NEW DELHI: Asserting that nuclear security remains a continuing concern, India today said terrorism, especially nuclear terrorism is an international threat that should not serve national strategy and pitched for a global response in this regard.
Foreign Secretary S Jaishankar, who was speaking at the Implementation and Assessment Group Meeting of Global Initiative to Combat Nuclear Terrorism, also hoped that the horrors of atomic power destruction would never be repeated as the negative consequences of atomic power cannot be overlooked.
“Events that have unfolded around us, more so in the past couple of decades, have highlighted that terrorism remains the most pervasive and serious challenge to international security. If access to nuclear technology changes State behavior, it is only to be expected that it would also impact on non-state calculations.
“Nuclear security, therefore, will be a continuing concern, especially as terrorist groups and non-state actors strike deeper roots and explore different avenues to spread terror. Developing a comprehensive global response is the highest priority,” he said.
Maintaining that nuclear energy will continue to play an important role in tackling challenges of inclusive growth and climate change, he said, “On the other hand, the negative consequences of atomic power also cannot be ignored. The world has witnessed the immense destructive power of the atom.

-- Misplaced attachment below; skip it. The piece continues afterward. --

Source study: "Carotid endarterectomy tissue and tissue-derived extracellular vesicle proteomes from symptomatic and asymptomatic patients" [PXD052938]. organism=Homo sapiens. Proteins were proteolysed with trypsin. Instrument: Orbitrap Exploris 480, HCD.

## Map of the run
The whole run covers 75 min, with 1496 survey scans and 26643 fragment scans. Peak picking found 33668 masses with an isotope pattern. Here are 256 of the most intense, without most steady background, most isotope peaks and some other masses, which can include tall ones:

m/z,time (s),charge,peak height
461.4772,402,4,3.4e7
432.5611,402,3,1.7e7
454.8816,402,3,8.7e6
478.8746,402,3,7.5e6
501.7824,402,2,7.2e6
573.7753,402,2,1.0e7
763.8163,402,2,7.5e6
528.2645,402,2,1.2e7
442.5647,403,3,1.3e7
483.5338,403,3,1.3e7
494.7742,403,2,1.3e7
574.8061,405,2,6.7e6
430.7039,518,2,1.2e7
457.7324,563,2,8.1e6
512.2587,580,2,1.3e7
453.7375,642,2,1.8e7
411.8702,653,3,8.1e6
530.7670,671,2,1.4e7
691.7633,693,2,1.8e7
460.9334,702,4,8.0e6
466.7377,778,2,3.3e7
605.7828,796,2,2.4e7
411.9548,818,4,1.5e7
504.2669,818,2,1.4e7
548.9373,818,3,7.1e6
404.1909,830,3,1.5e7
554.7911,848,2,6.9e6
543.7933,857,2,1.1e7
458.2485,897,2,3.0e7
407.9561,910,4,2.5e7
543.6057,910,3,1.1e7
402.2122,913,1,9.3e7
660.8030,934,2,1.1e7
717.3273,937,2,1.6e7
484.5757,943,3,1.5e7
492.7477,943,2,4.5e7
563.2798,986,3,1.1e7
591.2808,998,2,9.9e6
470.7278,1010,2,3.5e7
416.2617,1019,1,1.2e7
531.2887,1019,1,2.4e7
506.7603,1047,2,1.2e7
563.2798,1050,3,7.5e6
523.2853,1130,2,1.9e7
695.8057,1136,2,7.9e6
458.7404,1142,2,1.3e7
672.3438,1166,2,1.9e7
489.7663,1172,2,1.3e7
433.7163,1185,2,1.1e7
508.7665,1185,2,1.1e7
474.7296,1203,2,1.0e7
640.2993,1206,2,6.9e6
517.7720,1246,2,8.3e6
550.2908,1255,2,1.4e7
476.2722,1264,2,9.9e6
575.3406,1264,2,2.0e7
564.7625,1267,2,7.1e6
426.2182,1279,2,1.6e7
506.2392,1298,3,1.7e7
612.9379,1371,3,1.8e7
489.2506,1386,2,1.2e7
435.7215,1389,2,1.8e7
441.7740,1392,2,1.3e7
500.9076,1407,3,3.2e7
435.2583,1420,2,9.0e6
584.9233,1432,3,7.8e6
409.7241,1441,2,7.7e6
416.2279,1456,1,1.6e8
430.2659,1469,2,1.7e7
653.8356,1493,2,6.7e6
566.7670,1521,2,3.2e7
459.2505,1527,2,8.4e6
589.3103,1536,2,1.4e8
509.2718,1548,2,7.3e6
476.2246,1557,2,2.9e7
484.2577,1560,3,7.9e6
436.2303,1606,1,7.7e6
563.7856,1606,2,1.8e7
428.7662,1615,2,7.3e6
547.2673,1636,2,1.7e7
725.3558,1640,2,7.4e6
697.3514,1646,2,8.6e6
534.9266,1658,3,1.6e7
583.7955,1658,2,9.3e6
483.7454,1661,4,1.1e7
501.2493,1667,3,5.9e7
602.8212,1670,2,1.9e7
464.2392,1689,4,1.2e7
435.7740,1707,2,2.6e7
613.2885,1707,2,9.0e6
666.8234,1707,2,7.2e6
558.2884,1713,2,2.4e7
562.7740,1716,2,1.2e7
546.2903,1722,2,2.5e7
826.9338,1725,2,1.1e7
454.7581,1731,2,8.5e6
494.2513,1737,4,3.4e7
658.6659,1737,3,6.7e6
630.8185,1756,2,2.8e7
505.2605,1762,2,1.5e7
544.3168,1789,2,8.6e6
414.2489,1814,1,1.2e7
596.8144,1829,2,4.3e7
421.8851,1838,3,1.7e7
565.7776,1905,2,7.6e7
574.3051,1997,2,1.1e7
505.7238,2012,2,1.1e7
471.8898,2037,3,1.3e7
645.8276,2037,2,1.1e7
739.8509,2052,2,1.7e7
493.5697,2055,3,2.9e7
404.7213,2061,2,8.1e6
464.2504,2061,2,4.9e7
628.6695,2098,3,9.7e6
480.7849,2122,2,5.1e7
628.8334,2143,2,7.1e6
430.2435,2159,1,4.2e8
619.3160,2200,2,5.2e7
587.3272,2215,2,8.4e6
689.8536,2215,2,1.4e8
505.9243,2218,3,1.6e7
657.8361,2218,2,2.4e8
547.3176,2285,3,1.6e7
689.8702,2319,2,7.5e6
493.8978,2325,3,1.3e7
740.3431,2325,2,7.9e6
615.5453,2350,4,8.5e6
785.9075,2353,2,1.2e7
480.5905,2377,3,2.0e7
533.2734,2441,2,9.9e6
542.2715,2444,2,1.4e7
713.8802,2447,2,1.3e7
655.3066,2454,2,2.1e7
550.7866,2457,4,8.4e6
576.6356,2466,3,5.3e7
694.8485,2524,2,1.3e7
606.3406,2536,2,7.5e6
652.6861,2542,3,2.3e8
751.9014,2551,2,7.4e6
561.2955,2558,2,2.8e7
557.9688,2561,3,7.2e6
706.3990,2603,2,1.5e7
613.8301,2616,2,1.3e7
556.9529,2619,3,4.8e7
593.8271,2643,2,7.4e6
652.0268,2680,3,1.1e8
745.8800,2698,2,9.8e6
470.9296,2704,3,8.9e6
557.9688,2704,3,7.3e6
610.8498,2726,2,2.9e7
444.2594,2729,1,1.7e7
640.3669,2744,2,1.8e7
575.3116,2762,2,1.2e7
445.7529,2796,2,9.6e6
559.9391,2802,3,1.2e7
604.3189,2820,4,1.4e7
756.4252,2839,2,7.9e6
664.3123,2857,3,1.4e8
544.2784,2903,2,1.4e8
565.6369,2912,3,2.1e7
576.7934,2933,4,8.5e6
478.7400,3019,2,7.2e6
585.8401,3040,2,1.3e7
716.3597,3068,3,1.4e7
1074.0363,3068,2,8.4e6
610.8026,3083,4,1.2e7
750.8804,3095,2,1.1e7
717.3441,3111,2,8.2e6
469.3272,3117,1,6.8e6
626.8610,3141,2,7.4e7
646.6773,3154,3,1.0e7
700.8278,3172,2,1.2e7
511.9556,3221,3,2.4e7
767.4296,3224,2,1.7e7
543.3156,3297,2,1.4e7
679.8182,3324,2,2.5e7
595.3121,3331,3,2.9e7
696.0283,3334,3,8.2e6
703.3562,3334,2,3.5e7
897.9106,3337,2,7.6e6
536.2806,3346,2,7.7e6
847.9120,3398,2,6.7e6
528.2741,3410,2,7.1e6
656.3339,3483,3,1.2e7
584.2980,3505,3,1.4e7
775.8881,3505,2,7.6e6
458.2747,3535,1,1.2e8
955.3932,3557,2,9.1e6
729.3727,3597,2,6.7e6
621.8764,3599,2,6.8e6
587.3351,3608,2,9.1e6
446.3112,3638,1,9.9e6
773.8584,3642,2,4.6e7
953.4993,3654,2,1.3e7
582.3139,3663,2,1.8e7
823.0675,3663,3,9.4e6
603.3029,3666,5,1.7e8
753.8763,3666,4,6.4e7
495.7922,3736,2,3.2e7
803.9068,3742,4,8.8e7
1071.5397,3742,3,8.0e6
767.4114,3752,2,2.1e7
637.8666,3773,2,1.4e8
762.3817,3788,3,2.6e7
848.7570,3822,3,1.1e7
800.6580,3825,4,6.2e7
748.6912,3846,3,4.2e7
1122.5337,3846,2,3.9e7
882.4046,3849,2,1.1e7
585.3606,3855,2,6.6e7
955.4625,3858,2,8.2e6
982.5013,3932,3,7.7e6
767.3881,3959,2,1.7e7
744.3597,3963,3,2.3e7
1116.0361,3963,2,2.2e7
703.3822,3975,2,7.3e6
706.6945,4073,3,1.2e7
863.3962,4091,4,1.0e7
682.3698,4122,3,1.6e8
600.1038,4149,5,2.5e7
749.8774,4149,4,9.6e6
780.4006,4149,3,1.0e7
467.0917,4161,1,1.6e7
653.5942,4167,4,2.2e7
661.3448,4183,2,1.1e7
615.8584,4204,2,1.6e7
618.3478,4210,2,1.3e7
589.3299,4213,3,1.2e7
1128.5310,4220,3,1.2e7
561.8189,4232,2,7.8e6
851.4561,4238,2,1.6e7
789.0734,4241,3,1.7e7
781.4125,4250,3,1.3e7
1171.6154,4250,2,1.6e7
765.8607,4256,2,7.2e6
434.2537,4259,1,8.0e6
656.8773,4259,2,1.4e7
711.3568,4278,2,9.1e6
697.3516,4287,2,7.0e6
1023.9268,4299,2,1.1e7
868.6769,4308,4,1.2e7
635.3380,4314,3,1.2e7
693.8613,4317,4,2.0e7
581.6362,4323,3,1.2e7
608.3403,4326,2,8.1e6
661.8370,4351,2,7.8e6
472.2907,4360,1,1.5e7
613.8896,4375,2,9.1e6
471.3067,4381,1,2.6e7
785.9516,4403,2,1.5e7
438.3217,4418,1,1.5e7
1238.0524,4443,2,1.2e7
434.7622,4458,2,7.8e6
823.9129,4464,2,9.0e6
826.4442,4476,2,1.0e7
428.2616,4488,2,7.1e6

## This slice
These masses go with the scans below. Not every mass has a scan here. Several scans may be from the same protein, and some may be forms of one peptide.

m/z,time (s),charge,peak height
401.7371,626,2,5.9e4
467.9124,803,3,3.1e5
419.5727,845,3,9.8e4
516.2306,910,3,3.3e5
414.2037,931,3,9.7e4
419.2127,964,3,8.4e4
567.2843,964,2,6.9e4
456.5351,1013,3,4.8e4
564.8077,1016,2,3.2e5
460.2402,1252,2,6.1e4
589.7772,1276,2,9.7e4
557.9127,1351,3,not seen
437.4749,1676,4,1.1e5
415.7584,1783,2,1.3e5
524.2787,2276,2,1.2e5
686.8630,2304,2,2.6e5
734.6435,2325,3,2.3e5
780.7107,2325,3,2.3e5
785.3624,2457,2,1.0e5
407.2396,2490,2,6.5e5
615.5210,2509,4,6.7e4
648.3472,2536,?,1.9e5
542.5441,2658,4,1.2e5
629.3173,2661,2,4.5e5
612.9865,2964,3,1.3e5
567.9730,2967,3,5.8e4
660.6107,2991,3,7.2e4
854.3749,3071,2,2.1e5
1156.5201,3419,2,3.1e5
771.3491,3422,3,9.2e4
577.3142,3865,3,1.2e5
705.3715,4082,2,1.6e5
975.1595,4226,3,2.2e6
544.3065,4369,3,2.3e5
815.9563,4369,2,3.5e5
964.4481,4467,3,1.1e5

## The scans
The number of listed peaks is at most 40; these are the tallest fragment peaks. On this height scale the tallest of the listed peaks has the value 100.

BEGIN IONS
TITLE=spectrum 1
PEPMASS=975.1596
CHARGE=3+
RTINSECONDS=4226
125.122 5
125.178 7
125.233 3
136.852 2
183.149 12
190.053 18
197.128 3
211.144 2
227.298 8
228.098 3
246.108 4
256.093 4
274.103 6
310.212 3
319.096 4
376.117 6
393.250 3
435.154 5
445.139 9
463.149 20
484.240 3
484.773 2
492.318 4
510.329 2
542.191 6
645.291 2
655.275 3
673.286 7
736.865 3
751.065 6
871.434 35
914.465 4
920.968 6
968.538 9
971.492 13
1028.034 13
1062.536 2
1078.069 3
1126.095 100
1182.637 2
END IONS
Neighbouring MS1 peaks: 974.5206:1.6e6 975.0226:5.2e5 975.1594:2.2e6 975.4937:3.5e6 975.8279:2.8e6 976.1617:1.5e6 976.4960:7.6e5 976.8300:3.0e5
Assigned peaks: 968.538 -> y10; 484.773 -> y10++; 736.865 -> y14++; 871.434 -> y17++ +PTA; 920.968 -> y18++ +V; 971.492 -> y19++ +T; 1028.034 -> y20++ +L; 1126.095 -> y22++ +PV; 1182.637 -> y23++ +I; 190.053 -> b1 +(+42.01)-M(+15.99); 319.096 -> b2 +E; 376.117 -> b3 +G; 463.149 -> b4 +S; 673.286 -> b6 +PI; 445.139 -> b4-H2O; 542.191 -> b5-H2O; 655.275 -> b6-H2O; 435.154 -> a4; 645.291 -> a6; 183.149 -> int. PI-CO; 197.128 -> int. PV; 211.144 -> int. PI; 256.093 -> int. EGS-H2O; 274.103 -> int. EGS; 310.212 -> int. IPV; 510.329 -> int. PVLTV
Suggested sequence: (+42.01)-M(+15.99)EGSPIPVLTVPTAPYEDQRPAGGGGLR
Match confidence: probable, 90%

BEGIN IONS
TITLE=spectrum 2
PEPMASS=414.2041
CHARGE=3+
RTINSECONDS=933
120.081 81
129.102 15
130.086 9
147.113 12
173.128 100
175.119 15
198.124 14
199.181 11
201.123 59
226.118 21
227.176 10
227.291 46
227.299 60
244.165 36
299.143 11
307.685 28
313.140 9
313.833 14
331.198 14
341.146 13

“We hope that such horrors will never be repeated and cannot overstate the importance of countries with nuclear weapons to be responsible.”
Jaishankar also warned of the dangers of discriminating among terrorists –
good or bad or even yours and mine – are increasingly recognized. “Terrorism is an international threat that should not serve national strategy. Nuclear terrorism even more so,” he said.
During his address at the meeting, which is being attended by delegates from over 100 countries including the US, the UK, France and Pakistan, he also referred to the strong credentials of India, which is looking for a membership in Nuclear Suppliers Group (NSG), in promoting the peaceful use of nuclear energy.
Advocating a two-pronged strategy, Jaishankar said the first is to clamp down on terrorism in general and the second to restrict unauthorized access to nuclear technology and material.